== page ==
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The Works of Lord Byron (ed. Coleridge, Prothero)/Poetry/Volume 7/Song for the Luddites

SONG FOR THE LUDDITES.[1]

1.

As the Liberty lads o'er the sea
Bought their freedom, and cheaply, with blood,
So we, boys, we
Will die fighting, or live free,
And down with all kings but King Ludd!


2.

When the web that we weave is complete,
And the shuttle exchanged for the sword,
We will fling the winding sheet
O'er the despot at our feet,
And dye it deep in the gore he has poured.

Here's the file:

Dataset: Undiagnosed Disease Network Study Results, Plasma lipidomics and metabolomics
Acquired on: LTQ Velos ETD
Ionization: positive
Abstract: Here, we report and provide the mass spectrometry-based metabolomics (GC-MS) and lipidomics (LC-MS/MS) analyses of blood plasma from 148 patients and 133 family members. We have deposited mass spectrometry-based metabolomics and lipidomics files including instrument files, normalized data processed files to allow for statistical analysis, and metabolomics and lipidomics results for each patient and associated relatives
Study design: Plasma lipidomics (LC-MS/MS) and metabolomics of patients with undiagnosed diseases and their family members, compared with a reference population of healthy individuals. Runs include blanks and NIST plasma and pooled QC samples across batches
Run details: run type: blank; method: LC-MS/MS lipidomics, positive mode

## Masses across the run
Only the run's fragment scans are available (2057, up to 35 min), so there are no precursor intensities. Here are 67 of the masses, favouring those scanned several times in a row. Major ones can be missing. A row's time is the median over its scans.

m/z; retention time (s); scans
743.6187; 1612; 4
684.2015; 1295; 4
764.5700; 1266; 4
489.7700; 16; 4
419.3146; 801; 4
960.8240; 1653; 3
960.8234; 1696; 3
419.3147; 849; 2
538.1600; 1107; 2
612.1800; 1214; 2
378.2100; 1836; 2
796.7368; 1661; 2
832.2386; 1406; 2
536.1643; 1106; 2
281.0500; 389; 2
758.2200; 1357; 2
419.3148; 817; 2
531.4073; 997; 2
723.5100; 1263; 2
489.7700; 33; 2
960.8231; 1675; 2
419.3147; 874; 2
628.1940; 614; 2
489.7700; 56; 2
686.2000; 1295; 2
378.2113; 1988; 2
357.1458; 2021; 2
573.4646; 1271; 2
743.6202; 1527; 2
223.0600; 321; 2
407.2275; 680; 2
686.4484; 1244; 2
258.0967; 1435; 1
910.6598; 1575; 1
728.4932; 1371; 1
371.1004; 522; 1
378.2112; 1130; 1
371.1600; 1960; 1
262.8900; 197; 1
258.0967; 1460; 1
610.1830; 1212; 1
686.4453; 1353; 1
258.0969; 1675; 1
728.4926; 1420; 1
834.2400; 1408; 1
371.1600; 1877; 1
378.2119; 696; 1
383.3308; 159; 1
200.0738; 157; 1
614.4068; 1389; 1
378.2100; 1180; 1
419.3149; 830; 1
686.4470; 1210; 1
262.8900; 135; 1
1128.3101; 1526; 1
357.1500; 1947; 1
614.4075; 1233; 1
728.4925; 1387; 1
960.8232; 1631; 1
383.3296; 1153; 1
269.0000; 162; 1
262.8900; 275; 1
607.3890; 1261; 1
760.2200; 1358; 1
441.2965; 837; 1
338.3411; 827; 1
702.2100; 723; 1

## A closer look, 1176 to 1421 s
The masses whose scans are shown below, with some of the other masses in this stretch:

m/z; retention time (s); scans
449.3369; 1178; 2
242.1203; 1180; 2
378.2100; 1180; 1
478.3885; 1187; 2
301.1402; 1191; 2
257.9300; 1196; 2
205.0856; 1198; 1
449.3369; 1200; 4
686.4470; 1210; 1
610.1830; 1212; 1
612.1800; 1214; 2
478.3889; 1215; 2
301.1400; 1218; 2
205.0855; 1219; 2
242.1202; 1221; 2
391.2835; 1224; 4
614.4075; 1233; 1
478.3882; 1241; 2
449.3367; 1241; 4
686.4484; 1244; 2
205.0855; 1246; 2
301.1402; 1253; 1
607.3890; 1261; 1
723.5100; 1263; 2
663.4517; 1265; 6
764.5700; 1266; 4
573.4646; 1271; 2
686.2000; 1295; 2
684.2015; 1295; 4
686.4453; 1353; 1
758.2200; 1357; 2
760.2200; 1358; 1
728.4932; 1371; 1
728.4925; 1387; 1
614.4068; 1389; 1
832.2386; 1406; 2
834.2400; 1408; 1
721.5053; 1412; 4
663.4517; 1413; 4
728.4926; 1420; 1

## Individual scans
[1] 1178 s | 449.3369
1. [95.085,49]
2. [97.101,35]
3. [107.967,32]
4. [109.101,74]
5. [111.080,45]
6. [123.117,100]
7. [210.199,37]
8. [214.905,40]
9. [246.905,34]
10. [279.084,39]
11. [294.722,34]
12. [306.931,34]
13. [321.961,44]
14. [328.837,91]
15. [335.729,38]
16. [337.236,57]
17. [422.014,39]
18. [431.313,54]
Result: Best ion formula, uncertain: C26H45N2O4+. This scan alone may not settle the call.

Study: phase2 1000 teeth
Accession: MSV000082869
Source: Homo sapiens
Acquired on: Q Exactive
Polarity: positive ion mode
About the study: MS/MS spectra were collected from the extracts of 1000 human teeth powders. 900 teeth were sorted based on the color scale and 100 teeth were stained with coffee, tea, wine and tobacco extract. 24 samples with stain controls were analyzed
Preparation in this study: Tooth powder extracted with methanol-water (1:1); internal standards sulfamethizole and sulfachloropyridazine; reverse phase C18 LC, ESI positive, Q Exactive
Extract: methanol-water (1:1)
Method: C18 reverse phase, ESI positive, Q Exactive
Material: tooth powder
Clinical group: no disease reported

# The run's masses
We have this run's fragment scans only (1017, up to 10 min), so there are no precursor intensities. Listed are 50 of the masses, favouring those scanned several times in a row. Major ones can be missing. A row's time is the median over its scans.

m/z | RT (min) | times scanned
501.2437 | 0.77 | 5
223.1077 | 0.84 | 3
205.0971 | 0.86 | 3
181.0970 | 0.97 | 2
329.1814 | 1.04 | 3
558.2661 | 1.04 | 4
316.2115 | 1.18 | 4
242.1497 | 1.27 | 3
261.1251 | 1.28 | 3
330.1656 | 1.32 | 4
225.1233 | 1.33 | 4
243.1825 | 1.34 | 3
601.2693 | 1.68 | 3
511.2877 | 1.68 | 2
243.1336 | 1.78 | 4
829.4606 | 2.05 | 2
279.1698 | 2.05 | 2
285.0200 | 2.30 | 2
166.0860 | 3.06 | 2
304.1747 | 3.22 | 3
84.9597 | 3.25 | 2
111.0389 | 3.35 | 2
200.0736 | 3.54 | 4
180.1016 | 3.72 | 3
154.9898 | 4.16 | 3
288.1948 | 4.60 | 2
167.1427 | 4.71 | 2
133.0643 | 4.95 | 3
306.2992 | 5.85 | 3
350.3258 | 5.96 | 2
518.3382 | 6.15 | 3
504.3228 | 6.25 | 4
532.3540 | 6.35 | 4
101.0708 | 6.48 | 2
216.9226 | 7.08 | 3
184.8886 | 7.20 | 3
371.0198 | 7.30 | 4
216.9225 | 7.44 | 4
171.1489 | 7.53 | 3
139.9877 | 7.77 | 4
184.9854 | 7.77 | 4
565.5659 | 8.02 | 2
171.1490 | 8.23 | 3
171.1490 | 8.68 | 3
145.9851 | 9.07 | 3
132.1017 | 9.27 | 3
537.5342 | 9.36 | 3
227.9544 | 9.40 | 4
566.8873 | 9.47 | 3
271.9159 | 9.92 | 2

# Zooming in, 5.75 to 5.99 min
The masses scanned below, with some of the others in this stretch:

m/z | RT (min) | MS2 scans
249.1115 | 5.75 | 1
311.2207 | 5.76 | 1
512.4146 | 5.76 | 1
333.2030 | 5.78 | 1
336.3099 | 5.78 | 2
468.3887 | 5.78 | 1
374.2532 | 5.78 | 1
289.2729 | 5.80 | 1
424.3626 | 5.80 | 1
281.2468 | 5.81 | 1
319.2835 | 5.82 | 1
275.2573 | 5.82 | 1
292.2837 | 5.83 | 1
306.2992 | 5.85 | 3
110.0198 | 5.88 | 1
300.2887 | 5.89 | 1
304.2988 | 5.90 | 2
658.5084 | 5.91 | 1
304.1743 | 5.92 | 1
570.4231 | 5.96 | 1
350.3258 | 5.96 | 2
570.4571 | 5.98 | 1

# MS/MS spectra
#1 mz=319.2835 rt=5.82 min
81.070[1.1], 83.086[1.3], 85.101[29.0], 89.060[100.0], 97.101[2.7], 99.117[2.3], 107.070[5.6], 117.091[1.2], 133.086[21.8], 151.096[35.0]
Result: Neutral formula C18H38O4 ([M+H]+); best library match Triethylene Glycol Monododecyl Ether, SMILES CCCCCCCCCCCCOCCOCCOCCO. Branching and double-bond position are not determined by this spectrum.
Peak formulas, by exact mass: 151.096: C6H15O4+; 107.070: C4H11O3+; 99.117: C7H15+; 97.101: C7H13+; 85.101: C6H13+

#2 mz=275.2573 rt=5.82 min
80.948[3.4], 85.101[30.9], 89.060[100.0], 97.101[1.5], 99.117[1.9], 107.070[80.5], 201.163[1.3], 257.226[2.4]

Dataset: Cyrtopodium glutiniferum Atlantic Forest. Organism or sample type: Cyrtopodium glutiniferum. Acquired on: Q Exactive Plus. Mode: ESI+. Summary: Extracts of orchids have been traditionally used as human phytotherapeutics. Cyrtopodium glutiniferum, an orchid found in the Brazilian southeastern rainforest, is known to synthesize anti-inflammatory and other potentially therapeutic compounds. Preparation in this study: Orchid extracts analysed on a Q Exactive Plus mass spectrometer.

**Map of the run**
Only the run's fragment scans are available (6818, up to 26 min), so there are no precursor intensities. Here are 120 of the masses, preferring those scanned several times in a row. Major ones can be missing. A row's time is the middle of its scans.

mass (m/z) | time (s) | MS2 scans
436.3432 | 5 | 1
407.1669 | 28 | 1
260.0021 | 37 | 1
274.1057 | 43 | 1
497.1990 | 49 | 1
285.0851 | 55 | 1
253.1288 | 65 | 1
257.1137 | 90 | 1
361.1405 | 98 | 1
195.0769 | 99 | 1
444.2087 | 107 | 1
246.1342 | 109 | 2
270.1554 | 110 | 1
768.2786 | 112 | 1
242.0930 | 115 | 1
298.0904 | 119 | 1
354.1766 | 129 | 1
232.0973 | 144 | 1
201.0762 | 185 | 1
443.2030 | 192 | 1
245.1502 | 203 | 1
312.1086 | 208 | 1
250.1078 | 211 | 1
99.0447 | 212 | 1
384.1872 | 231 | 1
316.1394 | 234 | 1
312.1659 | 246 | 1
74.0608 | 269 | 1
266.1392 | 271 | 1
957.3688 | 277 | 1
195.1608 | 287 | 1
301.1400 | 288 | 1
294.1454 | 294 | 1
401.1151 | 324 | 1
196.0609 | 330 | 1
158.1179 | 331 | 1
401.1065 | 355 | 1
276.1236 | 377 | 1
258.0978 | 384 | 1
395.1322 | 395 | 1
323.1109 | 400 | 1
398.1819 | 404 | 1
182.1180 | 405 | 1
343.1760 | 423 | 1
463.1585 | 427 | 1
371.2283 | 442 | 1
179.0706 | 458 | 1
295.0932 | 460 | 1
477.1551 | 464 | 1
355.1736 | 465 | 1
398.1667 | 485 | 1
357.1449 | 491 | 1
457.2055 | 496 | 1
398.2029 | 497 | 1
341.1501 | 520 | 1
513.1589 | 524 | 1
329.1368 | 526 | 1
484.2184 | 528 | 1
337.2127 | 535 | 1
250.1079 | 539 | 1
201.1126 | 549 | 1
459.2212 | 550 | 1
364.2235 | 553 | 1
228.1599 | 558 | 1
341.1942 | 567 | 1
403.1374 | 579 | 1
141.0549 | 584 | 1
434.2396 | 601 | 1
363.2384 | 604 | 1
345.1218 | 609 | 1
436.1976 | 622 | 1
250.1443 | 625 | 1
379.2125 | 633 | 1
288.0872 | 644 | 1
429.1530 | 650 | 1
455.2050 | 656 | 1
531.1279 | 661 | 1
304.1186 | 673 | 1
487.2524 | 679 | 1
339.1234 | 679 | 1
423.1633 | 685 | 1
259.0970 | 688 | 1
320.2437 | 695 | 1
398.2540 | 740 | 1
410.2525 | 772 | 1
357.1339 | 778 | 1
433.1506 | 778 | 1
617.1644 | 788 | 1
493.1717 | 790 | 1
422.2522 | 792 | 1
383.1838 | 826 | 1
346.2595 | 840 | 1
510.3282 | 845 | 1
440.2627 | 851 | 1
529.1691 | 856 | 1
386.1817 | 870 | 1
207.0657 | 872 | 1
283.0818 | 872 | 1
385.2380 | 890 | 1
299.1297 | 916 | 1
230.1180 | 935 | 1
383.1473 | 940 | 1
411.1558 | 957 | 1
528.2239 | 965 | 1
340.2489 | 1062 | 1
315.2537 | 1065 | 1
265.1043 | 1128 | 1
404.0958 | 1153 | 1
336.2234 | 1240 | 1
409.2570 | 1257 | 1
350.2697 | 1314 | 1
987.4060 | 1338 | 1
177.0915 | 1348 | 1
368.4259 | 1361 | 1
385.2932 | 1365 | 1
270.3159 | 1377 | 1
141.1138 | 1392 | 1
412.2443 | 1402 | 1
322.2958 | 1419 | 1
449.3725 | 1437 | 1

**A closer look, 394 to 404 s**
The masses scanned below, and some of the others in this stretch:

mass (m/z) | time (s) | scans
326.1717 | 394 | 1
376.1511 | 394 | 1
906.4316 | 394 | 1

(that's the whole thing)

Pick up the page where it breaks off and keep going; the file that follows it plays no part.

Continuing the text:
3.

Though black as his heart its hue,
Since his veins are corrupted to mud,
Yet this is the dew
Which the tree shall renew
Of Liberty, planted by Ludd!

December 24, 1816.
[First published, Letters and Journals, 1830, ii. 58.]


  1. [The term "Luddites" dates from 1811, and was applied first to frame-breakers, and then to the disaffected in general. It was derived from a half-witted lad named Ned Lud, who entered a house in a fit of passion, and destroyed a couple of stocking-frames. The song was an impromptu, enclosed in a letter to Moore of December 24, 1816. "I have written it principally," he says, "to shock your neighbour [Hodgson?] who is all clergy and loyalty—mirth and innocence—milk and water." See Letters, 1900, iv. 30; and for General Lud and "Luddites," see Letters, 1898, ii. 97, note 1.]